Cross-Category Retailing Management: Substitution and Complementarity

43 Pages Posted: 30 May 2019 Last revised: 16 Jan 2021

See all articles by Chenxu Ke

Chenxu Ke

Nanjing University - School of Business

Ruxian Wang

Johns Hopkins University - Carey Business School

Date Written: August 5, 2018

Abstract

This paper studies pricing and assortment management for cross-category products, a common practice in brick-and-mortar retailing and e-tailing. We investigate the complementarity effects between the main products and the secondary products, in addition to the substitution effects for products in the same category. In this paper, we develop a multi-stage sequential choice model, under which a consumer first chooses a main product and then selects a secondary product. The new model can alleviate the restriction of the independence of irrelevant alternatives (IIA) property, and allows more flexible substitution patterns and also takes into account complementarity effects.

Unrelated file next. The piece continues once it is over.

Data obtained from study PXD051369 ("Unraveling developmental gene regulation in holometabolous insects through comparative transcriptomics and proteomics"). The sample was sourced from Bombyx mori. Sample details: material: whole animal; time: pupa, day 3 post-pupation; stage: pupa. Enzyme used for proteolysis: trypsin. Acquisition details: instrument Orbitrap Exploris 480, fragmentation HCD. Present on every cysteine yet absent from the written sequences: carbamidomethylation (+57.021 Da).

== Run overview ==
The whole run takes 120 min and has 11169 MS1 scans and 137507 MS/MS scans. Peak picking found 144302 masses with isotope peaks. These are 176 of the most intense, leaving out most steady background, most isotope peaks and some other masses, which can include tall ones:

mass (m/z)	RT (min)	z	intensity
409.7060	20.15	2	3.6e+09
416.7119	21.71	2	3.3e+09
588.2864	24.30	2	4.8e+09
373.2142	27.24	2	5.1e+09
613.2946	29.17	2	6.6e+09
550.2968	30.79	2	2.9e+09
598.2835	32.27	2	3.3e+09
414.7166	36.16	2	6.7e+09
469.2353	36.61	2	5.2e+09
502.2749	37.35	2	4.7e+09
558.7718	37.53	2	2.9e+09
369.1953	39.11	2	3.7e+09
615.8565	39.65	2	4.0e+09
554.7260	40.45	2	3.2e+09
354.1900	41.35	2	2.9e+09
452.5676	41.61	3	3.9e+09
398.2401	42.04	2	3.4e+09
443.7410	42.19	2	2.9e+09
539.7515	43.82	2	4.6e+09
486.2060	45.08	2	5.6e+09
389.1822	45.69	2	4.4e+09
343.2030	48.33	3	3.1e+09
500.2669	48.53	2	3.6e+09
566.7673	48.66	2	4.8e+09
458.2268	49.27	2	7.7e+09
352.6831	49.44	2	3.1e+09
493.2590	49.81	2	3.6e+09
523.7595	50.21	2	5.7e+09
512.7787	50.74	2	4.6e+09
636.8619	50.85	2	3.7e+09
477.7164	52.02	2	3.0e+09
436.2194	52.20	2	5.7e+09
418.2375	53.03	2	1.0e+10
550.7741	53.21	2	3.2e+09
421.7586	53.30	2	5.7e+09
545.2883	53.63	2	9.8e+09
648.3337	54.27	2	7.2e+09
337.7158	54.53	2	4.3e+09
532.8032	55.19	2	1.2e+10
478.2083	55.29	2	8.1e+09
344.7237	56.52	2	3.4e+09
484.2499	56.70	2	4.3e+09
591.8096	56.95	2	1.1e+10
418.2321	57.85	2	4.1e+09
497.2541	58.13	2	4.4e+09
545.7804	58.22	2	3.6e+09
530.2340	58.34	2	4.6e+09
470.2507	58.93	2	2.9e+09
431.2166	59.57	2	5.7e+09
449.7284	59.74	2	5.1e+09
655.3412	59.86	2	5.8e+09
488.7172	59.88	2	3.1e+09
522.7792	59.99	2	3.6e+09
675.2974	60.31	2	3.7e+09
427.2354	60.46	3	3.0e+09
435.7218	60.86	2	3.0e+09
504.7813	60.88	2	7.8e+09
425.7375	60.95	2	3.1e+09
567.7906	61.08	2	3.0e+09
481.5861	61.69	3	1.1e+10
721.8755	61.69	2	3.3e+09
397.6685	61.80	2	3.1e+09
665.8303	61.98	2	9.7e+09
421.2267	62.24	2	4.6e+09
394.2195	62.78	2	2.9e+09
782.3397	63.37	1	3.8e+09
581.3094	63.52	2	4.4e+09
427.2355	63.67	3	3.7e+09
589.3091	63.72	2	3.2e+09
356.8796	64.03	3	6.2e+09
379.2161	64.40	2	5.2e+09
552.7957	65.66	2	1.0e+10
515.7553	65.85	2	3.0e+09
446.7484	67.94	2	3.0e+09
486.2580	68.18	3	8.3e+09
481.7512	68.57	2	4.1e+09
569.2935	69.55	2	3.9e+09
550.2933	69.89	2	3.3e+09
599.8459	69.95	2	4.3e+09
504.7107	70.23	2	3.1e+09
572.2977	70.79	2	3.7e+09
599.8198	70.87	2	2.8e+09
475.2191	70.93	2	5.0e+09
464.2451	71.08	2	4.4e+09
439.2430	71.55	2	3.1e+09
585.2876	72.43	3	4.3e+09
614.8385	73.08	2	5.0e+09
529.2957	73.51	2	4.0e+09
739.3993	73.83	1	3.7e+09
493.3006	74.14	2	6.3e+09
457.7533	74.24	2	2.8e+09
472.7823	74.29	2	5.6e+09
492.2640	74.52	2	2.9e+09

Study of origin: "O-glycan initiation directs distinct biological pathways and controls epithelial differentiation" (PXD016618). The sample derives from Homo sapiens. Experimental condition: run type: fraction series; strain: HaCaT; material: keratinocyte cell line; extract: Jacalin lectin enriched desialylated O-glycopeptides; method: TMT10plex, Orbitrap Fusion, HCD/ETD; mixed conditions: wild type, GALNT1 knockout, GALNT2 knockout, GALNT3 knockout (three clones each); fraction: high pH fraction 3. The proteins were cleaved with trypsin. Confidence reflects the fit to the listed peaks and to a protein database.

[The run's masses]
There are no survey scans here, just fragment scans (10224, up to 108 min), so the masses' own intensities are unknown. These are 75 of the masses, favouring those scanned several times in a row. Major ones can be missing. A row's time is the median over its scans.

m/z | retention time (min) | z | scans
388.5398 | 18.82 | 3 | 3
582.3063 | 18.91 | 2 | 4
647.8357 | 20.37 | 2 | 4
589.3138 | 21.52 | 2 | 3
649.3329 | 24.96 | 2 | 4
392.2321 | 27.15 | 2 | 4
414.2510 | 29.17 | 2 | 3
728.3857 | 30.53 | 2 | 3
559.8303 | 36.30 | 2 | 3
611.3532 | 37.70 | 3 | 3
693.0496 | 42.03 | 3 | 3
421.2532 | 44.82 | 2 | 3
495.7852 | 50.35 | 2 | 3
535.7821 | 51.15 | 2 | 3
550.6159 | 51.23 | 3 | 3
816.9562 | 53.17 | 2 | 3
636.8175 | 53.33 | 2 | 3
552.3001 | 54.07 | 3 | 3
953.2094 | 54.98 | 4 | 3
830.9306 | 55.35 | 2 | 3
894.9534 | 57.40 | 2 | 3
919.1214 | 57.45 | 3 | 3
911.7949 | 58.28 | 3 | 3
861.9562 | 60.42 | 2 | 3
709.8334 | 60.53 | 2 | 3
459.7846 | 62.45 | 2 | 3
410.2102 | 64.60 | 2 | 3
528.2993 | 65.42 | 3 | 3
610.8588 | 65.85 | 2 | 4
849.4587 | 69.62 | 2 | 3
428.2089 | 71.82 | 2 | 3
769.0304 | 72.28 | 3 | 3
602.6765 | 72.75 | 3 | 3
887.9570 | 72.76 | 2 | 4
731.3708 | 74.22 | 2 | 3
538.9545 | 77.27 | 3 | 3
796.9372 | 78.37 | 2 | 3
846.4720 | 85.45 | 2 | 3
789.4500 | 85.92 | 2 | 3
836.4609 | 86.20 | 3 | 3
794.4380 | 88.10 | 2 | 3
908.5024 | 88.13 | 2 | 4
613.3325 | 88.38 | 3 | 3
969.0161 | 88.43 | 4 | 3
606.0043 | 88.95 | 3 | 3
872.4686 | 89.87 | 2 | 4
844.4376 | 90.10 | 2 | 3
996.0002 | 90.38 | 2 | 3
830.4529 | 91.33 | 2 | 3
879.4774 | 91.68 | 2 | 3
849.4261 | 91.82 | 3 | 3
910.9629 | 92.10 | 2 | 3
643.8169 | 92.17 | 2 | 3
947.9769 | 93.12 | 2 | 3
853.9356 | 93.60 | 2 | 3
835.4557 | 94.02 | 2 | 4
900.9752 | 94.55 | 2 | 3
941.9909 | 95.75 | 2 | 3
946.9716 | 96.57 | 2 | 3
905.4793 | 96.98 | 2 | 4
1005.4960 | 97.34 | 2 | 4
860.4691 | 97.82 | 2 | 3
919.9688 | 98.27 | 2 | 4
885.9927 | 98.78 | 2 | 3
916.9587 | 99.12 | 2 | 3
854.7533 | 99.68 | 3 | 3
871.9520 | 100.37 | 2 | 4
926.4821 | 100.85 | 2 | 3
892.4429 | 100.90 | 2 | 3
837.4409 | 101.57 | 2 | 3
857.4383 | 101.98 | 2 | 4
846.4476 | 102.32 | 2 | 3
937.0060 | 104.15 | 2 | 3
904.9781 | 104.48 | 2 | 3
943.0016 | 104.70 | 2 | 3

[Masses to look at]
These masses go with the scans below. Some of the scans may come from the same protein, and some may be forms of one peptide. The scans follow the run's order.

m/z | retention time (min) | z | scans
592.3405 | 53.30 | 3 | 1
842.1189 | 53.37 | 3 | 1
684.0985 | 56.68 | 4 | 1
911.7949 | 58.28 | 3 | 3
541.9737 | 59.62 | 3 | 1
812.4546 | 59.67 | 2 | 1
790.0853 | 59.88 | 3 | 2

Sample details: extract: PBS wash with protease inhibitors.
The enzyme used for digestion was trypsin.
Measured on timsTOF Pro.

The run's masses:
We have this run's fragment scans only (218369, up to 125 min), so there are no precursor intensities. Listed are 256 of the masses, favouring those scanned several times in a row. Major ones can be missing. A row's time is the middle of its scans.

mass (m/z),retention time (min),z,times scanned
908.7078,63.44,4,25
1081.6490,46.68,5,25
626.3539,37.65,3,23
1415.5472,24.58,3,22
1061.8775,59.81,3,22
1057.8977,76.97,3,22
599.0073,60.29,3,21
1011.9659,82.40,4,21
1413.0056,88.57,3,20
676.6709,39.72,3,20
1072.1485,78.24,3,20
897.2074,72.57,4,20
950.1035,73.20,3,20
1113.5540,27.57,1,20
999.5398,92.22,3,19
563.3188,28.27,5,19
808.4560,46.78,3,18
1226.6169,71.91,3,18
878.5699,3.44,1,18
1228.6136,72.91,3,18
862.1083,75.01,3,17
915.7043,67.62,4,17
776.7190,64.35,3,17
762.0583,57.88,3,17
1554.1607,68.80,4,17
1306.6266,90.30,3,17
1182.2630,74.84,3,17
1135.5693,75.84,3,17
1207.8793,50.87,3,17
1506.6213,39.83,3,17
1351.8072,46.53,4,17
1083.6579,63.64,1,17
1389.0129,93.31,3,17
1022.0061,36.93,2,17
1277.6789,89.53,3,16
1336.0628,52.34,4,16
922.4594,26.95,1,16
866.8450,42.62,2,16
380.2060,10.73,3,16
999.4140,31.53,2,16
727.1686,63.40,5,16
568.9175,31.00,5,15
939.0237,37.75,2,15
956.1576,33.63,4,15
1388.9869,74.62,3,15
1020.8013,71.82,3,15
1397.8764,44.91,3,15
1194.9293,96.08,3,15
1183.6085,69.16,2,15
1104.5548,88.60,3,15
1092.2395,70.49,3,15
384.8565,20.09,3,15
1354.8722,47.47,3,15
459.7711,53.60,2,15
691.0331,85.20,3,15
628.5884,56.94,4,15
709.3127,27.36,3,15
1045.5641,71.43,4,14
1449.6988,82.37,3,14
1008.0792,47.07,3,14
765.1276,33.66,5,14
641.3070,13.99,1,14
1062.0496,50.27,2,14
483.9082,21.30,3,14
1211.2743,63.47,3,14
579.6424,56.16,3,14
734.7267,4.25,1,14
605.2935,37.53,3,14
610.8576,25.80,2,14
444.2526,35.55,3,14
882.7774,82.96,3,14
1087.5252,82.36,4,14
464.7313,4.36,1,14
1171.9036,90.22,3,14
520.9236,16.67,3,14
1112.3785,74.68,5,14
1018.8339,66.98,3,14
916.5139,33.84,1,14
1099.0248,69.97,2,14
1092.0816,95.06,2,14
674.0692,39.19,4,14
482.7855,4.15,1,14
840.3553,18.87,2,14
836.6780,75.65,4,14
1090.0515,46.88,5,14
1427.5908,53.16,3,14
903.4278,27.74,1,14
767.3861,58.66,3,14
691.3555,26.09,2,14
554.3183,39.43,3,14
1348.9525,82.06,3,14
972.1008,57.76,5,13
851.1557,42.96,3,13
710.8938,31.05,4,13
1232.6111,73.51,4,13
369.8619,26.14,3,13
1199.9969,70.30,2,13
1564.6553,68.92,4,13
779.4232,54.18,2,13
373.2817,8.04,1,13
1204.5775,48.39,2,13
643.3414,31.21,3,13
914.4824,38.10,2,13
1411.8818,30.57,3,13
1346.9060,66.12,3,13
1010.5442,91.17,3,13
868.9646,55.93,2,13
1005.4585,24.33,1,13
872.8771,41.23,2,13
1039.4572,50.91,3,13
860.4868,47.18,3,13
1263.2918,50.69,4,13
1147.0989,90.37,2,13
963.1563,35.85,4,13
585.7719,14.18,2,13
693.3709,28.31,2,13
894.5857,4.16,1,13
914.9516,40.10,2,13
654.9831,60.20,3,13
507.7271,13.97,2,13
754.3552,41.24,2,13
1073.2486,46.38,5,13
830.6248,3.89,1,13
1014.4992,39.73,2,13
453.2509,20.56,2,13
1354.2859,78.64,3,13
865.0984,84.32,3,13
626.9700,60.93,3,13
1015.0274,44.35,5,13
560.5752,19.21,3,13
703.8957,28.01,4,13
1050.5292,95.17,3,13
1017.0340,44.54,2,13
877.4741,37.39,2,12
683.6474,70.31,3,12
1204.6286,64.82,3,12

We characterize the impact of the magnitude of complementarity effects on pricing and assortment management. For the problems that are hard to solve optimally, we propose simple heuristics and establish performance guarantee. In addition, we develop easy-to-implement estimation algorithms to calibrate the proposed sequential choice model by using sales data. We show that ignoring or mis-specifying complementarity effects may lead to substantial losses. The methodologies on modeling, optimization and estimation have potential to make impact on cross-category retailing management.

Keywords: Main Products and Secondary Products, Substitution Effects, Complementarity Effects, Sequential Choice Model, Assortment Planning and Pricing

Suggested Citation

Ke, Chenxu and Wang, Ruxian, Cross-Category Retailing Management: Substitution and Complementarity (August 5, 2018). Available at SSRN: https://ssrn.com/abstract=3383023 or http://dx.doi.org/10.2139/ssrn.3383023

Chenxu Ke

Nanjing University - School of Business ( email )

22 Hankou Road
Nanjing, Jiangsu 210093 210093
China

Ruxian Wang (Contact Author)

Johns Hopkins University - Carey Business School ( email )

100 International Drive
Baltimore, MD 21202
United States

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